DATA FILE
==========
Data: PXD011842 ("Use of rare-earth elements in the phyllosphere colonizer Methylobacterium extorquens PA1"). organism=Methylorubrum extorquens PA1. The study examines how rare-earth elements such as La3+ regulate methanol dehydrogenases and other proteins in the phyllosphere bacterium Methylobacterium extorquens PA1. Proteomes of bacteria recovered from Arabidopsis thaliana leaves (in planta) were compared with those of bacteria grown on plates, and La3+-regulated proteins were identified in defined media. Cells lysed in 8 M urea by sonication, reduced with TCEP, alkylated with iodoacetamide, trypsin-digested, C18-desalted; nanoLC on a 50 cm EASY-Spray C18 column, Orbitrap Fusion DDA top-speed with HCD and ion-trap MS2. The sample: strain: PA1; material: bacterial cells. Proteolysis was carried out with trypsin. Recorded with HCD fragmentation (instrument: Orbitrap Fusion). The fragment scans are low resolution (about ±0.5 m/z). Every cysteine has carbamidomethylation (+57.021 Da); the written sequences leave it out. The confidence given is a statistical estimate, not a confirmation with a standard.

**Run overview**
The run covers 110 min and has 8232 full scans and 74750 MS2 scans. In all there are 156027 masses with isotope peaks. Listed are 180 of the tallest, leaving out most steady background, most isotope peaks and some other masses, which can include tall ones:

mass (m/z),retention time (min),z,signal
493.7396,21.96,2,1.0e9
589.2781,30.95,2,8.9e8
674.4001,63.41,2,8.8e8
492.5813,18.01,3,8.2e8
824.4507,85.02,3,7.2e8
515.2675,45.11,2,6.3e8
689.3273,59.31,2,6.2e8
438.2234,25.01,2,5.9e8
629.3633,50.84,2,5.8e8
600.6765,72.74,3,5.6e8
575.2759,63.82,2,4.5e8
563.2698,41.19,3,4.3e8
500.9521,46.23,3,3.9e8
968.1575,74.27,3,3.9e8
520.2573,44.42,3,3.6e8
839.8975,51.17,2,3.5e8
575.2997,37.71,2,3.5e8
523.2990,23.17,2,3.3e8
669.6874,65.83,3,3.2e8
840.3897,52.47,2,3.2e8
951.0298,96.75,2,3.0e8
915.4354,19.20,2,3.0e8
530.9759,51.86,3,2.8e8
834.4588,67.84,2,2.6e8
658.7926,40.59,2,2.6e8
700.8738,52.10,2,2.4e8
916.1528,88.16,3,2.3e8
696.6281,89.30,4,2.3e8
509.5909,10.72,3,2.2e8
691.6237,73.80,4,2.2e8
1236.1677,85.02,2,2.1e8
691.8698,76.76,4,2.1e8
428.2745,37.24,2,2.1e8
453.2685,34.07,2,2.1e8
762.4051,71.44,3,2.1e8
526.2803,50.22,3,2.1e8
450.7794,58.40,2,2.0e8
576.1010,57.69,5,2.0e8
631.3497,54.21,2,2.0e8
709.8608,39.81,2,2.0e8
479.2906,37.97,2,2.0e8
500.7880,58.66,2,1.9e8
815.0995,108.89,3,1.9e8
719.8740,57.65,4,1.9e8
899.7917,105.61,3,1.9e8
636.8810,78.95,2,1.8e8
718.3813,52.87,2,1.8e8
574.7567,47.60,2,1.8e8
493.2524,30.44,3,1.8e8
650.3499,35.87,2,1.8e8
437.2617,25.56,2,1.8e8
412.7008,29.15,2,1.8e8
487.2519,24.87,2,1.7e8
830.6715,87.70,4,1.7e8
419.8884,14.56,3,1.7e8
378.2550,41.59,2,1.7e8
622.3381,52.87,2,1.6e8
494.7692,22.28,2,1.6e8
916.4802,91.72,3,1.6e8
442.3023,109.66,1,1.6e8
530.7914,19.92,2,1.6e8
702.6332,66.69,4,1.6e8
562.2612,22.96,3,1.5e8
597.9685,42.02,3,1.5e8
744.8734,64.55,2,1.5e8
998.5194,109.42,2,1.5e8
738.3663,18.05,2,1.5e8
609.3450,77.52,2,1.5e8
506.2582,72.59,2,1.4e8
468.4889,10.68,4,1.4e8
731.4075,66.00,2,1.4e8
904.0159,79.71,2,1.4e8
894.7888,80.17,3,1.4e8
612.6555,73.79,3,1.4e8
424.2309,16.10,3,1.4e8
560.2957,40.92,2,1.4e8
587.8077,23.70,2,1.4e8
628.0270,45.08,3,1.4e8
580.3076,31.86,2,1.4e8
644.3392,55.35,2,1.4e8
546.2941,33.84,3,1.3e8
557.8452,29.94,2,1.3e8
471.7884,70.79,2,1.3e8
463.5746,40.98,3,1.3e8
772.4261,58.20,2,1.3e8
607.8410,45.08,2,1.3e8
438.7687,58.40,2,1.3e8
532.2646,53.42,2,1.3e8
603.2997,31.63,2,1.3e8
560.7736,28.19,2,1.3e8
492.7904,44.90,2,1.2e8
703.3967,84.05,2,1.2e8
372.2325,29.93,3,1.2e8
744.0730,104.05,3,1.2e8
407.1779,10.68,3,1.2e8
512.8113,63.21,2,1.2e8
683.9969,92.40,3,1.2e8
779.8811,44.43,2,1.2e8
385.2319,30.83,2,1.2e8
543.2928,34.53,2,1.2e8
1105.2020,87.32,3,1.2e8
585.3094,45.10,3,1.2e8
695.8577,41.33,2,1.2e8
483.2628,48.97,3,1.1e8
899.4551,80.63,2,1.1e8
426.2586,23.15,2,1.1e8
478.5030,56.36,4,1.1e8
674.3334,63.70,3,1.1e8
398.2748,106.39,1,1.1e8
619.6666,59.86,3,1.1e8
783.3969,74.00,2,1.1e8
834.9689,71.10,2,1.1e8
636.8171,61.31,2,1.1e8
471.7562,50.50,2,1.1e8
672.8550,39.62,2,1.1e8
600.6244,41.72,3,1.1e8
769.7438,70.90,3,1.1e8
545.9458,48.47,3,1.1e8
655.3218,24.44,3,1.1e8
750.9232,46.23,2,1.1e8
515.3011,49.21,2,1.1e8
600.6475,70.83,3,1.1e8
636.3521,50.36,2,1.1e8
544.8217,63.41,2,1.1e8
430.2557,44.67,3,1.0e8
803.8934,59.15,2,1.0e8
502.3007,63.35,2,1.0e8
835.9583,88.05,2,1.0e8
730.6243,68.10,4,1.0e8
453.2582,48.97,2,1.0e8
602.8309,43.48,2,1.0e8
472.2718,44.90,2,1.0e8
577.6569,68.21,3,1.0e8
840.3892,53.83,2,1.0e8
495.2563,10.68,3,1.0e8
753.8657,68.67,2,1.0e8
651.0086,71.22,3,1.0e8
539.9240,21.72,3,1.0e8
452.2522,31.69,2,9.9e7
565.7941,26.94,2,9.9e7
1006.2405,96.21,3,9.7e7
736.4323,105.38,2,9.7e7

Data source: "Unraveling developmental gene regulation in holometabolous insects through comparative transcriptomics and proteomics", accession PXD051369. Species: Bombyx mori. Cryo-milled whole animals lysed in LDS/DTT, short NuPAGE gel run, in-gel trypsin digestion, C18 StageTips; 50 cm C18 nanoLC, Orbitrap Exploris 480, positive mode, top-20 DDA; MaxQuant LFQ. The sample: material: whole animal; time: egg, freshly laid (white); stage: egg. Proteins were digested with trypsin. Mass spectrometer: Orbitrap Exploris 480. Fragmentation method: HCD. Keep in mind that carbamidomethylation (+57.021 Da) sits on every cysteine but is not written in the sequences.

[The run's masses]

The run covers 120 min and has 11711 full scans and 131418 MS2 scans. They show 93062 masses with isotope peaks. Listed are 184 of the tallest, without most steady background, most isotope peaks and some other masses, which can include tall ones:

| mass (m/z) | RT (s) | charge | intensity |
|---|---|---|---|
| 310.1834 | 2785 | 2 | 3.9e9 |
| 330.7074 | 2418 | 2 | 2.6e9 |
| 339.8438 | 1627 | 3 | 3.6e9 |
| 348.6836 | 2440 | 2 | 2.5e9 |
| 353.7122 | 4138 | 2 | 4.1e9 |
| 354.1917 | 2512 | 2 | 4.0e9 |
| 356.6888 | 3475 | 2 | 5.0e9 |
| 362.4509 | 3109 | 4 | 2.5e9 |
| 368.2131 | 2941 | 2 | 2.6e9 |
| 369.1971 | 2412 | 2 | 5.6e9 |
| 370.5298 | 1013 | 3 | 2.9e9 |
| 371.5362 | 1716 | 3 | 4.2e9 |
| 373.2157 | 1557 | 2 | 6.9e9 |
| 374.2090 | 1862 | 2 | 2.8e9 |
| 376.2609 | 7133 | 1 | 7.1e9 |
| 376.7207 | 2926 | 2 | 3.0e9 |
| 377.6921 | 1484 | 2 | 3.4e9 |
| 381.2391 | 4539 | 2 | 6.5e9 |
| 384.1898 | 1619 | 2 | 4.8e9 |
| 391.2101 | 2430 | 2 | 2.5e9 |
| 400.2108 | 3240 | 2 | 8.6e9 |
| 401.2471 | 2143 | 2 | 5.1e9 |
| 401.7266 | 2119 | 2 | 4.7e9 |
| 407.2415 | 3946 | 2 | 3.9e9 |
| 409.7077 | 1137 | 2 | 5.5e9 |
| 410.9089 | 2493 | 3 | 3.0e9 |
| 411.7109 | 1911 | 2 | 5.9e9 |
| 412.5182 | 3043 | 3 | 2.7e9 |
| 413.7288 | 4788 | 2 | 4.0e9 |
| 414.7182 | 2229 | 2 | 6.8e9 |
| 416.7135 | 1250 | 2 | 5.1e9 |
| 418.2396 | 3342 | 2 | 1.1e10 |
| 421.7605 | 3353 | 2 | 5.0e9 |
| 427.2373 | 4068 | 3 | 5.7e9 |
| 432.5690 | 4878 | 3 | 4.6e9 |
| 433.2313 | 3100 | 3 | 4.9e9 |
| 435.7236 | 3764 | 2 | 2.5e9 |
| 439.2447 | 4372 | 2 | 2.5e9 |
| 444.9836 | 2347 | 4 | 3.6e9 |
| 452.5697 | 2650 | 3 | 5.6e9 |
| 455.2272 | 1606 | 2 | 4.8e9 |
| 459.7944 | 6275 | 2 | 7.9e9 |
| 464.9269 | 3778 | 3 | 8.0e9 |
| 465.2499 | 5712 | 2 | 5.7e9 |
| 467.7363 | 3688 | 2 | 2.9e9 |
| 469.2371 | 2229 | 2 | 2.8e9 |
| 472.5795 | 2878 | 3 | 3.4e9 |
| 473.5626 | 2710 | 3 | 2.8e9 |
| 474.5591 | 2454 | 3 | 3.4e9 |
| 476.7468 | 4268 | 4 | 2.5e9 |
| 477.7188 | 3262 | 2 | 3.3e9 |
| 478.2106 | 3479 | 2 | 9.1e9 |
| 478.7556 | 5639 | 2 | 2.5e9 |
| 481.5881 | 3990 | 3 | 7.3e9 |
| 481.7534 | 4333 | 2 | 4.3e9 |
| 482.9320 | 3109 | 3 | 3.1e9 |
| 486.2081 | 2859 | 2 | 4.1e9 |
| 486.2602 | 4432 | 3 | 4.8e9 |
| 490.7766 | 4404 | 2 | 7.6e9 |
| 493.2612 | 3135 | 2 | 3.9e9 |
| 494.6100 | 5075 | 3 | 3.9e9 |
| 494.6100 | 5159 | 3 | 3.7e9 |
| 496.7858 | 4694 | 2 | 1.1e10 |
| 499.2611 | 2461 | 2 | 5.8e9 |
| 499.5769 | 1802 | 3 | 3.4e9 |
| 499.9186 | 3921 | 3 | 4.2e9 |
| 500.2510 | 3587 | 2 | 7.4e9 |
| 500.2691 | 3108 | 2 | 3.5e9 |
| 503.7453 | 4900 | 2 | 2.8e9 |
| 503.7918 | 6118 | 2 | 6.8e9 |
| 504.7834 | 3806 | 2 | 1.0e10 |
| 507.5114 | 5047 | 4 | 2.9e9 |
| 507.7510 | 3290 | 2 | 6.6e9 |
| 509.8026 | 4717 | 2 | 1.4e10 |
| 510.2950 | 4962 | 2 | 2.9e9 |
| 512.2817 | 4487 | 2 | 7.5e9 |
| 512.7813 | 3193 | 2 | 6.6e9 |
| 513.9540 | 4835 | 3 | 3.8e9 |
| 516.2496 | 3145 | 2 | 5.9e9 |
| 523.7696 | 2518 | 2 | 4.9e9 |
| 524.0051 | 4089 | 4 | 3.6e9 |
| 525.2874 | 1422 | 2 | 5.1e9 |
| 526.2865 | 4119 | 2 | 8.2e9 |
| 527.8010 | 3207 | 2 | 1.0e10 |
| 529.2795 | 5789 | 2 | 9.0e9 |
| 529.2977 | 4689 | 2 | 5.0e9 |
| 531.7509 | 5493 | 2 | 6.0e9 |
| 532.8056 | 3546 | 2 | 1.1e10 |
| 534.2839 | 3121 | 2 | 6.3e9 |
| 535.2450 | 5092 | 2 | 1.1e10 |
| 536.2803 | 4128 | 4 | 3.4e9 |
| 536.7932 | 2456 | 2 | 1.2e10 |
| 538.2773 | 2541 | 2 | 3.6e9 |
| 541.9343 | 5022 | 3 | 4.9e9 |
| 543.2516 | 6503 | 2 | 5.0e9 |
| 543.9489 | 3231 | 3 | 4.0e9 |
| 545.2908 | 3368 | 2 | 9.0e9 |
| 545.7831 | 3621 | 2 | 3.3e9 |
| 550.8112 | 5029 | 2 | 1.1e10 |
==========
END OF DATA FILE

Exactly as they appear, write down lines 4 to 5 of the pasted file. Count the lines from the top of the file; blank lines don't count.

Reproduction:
mass (m/z),retention time (min),z,signal
493.7396,21.96,2,1.0e9